Were one to aspire to a military career because of the uniforms then, as a sailor, the U.S. Navy is for you.
I was a sailor during the late 1970s with a Navy dress uniform that one might mistake for a naval officer, chief petty officer or even a Wall Street businessman who snatched the hat off of a doorman.
The Navy uniforms seem to grow in numbers, complexities and pockets over the succeeding years. I would have to suspect that the real Wall Street bidness men who have populated the Department of Defense and Congress in recent years would be just fine with a single Defense Department in both name and action. It isn’t a totally ridiculous proposition.
Do we need a Navy aviation component while we have an Air Force branch of DoD? Even the Marines, who would rather be water-tortured than to admit that their branch belonged to the Navy, has their own aviation section. So does the Army, which has a large number of helicopters and other aircraft. Ditto for the Coast Guard, of course, the Coasties aren’t part of the Defense Department.
So as far as the bean counters who run Defense are concerned, why shouldn’t the soldiers, sailors, airmen and marines — and the Coast Guard guys and gals of Homeland Security Department — all wear the same uniforms?
Why shouldn’t they all wear the same uniforms, you asked? Yes, I just asked. Keep up please! It is called tradition.
In the backwoods of the East Texas Pineywoods from where I was raised, I wasn’t particularly “ate up,” — denoting extreme fondness — with tradition.
My two brothers who served in the Navy during the Cold War and Vietnam era, and my Dad, who was a cook and baker in the Merchant Marine during WWII, certainly didn’t eschew tradition. Speaking of which, I eschewed a few times a couple of minutes ago. No one was around to say “Bless you!” or “¡Salud!” as my Hispanic friends would proclaim. Okay, if you can’t take a joke …
During my time in service from July 1974 to July 1978 our uniforms were much different from those my brothers wore, collectively, from 1963 to 1970.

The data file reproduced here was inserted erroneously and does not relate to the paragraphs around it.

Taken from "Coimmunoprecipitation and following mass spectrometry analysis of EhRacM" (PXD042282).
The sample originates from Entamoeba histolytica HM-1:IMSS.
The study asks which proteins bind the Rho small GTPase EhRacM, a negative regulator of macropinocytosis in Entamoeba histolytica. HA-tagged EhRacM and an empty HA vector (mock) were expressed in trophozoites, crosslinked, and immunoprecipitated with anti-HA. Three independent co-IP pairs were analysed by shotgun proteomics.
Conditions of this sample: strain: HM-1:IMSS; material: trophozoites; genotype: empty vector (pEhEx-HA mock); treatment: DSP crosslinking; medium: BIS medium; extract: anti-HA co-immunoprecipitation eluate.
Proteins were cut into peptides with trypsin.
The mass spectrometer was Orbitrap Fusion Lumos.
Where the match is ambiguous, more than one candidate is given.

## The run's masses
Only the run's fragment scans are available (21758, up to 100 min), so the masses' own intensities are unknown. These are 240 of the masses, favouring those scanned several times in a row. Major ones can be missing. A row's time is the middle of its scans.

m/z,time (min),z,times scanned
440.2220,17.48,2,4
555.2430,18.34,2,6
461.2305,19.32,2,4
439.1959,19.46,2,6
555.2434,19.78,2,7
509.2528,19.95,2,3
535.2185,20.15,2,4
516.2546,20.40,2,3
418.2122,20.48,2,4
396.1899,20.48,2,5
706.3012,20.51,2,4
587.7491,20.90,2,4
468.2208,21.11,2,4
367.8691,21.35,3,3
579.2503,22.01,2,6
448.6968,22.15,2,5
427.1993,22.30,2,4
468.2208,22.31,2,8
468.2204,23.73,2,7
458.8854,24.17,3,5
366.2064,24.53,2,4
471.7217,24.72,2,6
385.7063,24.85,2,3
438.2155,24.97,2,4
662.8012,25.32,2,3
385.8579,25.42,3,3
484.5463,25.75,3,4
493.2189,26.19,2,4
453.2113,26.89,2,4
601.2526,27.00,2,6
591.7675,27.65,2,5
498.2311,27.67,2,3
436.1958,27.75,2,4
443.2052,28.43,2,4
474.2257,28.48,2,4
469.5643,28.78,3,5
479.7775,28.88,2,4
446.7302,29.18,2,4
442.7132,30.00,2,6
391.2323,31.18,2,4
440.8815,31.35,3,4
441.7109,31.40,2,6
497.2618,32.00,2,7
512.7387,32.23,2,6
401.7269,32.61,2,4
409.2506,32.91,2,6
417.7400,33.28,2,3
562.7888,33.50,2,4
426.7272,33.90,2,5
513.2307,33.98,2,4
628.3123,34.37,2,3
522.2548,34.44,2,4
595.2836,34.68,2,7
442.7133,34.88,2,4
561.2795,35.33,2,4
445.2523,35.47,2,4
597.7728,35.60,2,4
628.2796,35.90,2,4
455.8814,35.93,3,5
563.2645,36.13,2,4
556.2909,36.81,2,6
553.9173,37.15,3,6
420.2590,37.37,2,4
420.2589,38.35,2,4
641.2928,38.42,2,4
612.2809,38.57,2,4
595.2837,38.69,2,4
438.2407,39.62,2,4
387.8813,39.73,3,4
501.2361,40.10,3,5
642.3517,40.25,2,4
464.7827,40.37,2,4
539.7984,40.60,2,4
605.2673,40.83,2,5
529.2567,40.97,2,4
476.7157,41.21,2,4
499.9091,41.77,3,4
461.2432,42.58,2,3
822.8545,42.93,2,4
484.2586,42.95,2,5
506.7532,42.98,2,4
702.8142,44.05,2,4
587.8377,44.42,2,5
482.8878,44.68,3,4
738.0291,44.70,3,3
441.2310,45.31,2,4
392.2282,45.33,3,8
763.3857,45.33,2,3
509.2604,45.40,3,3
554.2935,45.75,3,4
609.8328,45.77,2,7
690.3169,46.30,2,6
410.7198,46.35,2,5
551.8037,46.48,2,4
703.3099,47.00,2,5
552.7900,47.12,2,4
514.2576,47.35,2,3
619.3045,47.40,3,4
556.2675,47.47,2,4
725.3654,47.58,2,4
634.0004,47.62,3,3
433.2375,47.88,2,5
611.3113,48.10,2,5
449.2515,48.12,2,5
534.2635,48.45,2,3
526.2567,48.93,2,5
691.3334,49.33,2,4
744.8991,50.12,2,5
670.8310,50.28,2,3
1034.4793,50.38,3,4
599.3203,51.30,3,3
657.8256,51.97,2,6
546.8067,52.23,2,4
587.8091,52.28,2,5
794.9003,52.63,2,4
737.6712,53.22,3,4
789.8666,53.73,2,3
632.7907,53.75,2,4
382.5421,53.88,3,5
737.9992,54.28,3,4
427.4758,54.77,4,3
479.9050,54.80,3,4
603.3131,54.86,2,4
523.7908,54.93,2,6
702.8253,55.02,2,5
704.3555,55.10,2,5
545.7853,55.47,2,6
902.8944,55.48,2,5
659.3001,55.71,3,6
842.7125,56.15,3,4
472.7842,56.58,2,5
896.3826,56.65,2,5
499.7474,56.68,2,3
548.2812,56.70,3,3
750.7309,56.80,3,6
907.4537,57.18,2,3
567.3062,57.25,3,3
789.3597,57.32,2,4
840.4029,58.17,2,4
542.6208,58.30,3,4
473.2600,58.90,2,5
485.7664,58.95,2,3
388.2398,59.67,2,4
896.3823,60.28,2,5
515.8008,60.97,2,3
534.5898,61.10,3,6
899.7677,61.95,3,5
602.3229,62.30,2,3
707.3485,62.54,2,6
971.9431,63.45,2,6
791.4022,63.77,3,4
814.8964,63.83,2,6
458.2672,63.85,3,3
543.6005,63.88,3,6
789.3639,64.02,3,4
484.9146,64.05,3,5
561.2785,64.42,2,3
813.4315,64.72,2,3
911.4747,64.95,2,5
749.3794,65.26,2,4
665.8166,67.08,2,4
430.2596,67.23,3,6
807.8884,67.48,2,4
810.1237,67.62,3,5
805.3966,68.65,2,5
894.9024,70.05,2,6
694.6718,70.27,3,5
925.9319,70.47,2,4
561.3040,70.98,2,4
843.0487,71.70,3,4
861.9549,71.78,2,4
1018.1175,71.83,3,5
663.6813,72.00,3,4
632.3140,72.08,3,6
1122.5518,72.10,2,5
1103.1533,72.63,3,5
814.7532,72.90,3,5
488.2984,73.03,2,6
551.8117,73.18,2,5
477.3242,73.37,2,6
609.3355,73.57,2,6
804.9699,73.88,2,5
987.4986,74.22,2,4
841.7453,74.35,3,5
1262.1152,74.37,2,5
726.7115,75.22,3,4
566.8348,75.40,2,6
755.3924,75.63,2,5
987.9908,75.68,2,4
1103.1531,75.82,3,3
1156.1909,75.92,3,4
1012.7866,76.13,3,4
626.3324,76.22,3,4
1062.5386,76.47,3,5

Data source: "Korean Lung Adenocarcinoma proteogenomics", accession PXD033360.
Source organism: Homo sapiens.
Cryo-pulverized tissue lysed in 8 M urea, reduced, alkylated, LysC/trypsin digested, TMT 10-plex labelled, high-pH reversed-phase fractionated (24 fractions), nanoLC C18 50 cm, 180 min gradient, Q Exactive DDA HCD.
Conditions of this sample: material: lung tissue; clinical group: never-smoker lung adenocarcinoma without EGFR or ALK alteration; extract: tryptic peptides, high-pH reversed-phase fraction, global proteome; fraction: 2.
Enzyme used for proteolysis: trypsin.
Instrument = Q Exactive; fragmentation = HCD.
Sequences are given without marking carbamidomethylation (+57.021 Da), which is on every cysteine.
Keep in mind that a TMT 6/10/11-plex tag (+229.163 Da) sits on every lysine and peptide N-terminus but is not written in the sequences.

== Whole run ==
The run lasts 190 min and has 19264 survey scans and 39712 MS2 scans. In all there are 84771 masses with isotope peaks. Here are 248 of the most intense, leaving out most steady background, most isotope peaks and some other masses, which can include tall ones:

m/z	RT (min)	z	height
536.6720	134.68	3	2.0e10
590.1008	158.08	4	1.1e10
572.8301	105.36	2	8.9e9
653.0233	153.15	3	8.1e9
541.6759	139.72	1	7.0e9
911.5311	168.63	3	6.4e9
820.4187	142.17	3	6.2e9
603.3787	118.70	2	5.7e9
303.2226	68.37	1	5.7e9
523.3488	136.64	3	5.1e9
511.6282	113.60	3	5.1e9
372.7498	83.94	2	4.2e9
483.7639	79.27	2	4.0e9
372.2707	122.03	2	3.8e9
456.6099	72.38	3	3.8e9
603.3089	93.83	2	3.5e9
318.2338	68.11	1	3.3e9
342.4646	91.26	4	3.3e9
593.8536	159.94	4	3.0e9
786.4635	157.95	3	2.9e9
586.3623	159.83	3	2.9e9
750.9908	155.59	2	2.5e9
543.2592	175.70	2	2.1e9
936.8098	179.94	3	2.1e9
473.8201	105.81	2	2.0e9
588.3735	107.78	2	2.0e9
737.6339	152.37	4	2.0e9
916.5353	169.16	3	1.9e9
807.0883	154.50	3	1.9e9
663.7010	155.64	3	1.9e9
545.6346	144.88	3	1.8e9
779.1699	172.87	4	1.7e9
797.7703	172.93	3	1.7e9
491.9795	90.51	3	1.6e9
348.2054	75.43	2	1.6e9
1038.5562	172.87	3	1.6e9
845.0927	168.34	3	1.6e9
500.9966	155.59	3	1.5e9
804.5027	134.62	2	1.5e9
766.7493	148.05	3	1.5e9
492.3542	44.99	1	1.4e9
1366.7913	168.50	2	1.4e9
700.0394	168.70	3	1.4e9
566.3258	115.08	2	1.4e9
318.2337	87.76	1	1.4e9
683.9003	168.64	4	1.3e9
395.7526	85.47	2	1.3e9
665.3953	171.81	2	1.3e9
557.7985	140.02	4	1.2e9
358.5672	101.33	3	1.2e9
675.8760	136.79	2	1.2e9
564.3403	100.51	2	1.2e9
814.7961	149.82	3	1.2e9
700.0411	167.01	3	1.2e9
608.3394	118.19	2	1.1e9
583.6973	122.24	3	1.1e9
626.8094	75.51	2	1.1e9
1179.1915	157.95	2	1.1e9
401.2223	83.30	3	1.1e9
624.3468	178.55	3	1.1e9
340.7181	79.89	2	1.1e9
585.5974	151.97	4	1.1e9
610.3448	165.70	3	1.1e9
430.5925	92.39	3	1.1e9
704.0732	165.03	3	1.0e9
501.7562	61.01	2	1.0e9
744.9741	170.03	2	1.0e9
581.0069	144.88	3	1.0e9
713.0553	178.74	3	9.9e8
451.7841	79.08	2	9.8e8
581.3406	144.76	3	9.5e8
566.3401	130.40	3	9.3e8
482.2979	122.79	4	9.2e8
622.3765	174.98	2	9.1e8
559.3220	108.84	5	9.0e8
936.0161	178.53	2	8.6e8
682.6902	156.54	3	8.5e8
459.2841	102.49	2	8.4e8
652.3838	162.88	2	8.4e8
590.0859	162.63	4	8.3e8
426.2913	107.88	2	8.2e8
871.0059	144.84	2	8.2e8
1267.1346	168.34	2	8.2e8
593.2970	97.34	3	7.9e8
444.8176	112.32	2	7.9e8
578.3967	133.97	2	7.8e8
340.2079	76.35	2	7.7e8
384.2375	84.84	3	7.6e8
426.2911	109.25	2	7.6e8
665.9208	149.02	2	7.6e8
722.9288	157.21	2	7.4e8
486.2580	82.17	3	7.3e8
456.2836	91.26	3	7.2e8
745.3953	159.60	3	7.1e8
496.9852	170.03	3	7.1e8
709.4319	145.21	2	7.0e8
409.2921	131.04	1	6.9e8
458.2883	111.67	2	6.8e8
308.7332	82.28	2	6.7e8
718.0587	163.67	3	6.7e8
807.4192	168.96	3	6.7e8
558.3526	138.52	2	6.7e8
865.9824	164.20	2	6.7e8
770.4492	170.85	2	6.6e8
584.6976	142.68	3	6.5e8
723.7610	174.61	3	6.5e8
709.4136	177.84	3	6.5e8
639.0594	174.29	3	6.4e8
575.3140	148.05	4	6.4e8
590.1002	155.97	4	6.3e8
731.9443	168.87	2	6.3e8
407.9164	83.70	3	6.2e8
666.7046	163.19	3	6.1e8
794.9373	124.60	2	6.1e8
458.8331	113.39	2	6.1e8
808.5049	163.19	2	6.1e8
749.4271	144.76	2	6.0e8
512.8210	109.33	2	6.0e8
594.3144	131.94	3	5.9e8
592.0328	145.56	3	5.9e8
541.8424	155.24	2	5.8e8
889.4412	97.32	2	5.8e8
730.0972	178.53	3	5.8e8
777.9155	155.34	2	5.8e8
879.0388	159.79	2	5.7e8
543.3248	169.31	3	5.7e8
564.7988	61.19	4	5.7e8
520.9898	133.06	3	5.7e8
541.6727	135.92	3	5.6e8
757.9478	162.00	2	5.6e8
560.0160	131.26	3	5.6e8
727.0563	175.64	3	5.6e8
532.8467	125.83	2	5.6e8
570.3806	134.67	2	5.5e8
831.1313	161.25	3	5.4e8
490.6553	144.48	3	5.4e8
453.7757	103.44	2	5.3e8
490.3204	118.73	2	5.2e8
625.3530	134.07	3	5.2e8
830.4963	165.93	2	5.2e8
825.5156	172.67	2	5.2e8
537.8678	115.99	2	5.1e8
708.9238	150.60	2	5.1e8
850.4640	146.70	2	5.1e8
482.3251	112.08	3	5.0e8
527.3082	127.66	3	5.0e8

Many of the longer-tenured sailors I knew and even some younger sailor who said they wanted to stay “just a little bit longer … ” were fond of the “Cracker Jacks.” Those were the dress jumper uniforms in both blue and white, with a flap on the back and a neckerchief tied in a square knot. Women wore a slightly different uniform. Well, perhaps I should say different. I wasn’t a woman in the Navy so I shall not even express an opinion on the subject. Why? Oh come on …
I have said before and I will say again, I think some of the Navy uniforms make sailors look like jarheads. Oh well, does the uniform make the man (or woman), or does the man or woman make the uniform. Don’t go asking me.
Military uniforms — especially those the enlisted men and women wear — are by and large a product of those who wear them.
I do not say that enlisted, or officer, uniforms are solely decided by those distinct groups. But those who wear the uniform will most often determine if those become the uniform of the day.
Quite often, when I was at sea, I had what was called “duty.” My job that day included typing up and and printing the Plan of the Day on the old mimeograph machine. The POD was kind of like the local newspaper although it told you how to dress. Oh well. This wasn’t the Boy Scouts.
I promise, on my honor to do my best, yadda, yadda …